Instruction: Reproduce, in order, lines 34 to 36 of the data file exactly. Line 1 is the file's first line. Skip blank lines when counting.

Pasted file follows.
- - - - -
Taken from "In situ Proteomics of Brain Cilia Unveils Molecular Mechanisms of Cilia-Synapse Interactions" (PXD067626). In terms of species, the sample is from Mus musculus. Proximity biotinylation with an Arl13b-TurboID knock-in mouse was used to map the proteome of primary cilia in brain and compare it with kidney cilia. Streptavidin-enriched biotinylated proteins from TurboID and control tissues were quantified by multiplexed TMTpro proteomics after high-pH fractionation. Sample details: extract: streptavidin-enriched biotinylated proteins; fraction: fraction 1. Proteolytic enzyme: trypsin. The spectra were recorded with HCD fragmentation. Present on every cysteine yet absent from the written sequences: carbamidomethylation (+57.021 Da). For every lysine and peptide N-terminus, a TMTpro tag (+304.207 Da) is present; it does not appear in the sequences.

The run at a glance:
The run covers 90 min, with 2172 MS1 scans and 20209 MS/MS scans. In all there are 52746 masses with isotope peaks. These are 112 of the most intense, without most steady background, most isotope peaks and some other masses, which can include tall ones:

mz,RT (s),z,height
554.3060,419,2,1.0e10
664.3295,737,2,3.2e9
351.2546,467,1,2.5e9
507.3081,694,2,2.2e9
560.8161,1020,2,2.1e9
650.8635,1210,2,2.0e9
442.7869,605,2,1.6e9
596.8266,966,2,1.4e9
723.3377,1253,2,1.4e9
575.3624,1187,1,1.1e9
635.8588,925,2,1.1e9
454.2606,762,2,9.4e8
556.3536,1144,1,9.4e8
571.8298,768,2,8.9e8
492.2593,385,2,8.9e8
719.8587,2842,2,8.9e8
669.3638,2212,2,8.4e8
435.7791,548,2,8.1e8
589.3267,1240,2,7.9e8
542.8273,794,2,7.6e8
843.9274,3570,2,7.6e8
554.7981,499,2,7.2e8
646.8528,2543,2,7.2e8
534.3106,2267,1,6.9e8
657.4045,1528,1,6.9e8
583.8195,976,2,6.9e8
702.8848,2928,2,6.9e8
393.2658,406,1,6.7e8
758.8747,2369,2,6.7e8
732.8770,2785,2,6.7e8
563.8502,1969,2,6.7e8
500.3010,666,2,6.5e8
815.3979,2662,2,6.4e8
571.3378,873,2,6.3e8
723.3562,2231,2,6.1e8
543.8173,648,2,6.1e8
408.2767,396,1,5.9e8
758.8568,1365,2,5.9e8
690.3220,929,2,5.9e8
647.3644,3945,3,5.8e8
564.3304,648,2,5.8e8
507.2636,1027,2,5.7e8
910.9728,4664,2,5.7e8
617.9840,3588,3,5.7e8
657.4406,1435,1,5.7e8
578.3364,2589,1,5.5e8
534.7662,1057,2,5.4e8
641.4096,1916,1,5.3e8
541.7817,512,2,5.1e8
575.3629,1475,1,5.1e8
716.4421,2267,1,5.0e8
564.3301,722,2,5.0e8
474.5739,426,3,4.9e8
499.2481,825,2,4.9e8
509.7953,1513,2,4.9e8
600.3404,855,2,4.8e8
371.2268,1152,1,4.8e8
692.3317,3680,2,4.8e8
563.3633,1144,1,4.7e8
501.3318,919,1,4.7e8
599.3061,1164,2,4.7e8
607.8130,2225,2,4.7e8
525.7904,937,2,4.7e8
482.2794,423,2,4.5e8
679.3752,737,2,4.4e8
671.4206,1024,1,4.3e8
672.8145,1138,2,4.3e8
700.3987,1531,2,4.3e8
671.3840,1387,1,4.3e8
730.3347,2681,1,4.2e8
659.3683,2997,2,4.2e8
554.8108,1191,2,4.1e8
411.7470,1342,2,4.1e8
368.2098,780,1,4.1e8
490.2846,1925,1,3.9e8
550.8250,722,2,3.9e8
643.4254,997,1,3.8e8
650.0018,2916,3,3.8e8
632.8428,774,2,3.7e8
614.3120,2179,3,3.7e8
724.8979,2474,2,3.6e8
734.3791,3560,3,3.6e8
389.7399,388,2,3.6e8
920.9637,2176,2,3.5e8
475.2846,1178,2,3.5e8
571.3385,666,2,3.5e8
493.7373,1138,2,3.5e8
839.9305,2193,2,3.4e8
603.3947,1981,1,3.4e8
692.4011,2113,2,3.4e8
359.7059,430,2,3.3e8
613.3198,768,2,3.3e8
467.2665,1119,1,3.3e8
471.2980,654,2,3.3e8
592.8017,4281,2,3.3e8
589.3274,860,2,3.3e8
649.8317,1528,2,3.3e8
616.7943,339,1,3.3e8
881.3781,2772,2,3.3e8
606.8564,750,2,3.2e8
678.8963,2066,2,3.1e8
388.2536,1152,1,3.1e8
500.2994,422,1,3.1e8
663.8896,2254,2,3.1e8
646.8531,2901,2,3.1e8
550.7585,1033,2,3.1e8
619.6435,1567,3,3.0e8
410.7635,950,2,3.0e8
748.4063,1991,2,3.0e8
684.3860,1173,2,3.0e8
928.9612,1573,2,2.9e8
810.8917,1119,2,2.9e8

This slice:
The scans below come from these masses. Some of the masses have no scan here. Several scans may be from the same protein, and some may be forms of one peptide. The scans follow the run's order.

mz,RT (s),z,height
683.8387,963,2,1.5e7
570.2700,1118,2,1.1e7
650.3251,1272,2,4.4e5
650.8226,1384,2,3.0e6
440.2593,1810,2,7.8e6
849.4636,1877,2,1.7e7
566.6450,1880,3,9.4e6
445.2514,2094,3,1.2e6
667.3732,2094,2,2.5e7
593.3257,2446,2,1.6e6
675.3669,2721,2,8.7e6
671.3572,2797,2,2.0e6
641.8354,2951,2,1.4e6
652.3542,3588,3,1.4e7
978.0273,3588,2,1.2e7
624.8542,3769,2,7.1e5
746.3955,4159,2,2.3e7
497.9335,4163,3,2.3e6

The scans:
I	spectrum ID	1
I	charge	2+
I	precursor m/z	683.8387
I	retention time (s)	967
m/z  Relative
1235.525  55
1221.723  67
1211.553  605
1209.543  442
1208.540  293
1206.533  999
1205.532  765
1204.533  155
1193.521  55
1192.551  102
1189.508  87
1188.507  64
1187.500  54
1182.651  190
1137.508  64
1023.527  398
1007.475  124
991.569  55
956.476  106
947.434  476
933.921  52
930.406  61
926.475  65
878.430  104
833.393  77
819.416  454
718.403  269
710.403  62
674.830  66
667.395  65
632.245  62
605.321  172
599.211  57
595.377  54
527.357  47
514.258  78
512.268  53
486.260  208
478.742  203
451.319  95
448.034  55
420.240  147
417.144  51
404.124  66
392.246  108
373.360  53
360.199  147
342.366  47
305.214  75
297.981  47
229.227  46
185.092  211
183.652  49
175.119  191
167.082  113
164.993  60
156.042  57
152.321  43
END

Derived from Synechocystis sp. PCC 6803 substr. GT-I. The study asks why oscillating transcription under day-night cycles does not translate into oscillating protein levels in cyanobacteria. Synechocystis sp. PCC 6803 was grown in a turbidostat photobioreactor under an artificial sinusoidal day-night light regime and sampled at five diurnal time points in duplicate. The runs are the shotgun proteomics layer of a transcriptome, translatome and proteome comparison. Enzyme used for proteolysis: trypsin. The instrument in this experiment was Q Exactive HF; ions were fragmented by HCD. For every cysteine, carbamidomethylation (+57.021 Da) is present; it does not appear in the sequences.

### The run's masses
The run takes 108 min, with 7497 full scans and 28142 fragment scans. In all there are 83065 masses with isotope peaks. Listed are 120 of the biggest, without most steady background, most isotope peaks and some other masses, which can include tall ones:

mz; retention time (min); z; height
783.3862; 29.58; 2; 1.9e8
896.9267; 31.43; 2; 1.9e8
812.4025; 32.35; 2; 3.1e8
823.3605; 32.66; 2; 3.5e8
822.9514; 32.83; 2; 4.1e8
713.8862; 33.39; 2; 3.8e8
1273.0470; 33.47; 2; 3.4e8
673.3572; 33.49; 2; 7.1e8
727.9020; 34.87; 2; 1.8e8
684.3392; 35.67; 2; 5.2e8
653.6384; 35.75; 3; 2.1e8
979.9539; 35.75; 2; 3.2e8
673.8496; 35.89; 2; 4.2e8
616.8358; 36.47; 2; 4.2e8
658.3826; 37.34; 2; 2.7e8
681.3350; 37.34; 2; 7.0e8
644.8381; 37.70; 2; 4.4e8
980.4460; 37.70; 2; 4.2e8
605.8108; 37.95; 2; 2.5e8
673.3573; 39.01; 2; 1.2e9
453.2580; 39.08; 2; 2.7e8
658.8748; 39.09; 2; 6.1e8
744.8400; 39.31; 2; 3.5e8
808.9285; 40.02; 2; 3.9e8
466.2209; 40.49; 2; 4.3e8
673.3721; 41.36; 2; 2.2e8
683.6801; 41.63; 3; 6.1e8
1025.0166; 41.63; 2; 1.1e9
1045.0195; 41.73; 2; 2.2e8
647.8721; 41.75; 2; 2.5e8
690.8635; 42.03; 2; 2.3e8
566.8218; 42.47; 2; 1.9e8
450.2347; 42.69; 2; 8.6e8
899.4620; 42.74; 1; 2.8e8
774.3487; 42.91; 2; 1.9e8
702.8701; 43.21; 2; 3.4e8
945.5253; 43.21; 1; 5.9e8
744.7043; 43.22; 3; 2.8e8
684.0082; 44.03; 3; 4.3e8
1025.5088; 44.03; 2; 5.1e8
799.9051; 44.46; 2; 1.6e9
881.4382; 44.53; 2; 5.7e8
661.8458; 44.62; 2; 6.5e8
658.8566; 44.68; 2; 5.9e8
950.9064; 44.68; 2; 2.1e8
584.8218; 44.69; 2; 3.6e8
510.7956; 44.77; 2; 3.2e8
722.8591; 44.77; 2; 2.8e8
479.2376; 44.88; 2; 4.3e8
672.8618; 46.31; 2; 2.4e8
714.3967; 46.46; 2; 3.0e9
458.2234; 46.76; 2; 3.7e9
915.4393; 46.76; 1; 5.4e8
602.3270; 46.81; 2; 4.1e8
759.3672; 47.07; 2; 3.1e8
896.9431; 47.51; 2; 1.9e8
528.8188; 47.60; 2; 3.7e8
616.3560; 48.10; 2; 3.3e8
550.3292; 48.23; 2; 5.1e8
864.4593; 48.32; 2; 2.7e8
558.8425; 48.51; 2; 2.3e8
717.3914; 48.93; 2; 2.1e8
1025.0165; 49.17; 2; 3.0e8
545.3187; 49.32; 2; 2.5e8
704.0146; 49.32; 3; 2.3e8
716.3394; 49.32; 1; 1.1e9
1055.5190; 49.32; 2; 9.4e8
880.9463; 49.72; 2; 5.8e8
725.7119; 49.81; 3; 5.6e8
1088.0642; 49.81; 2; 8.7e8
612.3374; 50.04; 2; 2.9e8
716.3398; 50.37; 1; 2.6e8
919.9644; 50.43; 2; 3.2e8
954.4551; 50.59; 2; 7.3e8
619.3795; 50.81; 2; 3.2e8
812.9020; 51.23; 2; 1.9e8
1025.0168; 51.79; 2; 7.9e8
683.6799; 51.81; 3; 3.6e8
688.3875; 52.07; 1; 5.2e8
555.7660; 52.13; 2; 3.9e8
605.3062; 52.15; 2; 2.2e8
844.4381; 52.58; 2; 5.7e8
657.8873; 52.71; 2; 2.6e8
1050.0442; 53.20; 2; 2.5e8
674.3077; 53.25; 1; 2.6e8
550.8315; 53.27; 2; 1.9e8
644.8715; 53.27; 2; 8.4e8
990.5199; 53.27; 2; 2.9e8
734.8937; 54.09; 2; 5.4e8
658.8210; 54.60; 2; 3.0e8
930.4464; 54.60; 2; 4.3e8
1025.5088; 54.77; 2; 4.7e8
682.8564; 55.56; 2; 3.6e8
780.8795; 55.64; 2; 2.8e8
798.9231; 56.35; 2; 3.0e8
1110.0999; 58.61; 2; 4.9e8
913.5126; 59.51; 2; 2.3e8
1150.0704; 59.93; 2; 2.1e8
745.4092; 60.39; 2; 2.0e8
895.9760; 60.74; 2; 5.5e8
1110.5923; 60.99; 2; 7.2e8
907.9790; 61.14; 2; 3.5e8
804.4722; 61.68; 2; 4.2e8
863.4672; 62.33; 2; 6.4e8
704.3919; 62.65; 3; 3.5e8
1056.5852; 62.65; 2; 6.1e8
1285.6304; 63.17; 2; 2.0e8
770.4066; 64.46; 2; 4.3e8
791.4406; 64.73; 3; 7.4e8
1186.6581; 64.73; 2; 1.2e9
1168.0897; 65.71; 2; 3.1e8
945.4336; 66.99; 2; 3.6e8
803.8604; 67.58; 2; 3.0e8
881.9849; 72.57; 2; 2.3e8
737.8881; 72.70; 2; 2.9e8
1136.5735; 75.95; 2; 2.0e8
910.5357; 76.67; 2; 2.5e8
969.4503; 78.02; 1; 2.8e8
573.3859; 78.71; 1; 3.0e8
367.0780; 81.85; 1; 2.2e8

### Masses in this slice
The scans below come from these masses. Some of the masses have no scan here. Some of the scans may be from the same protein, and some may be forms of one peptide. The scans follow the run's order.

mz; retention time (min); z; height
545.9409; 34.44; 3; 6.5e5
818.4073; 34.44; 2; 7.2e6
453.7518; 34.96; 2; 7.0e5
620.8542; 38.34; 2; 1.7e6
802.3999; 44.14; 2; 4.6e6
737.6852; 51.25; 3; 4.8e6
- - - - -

732.8770,2785,2,6.7e8
563.8502,1969,2,6.7e8
500.3010,666,2,6.5e8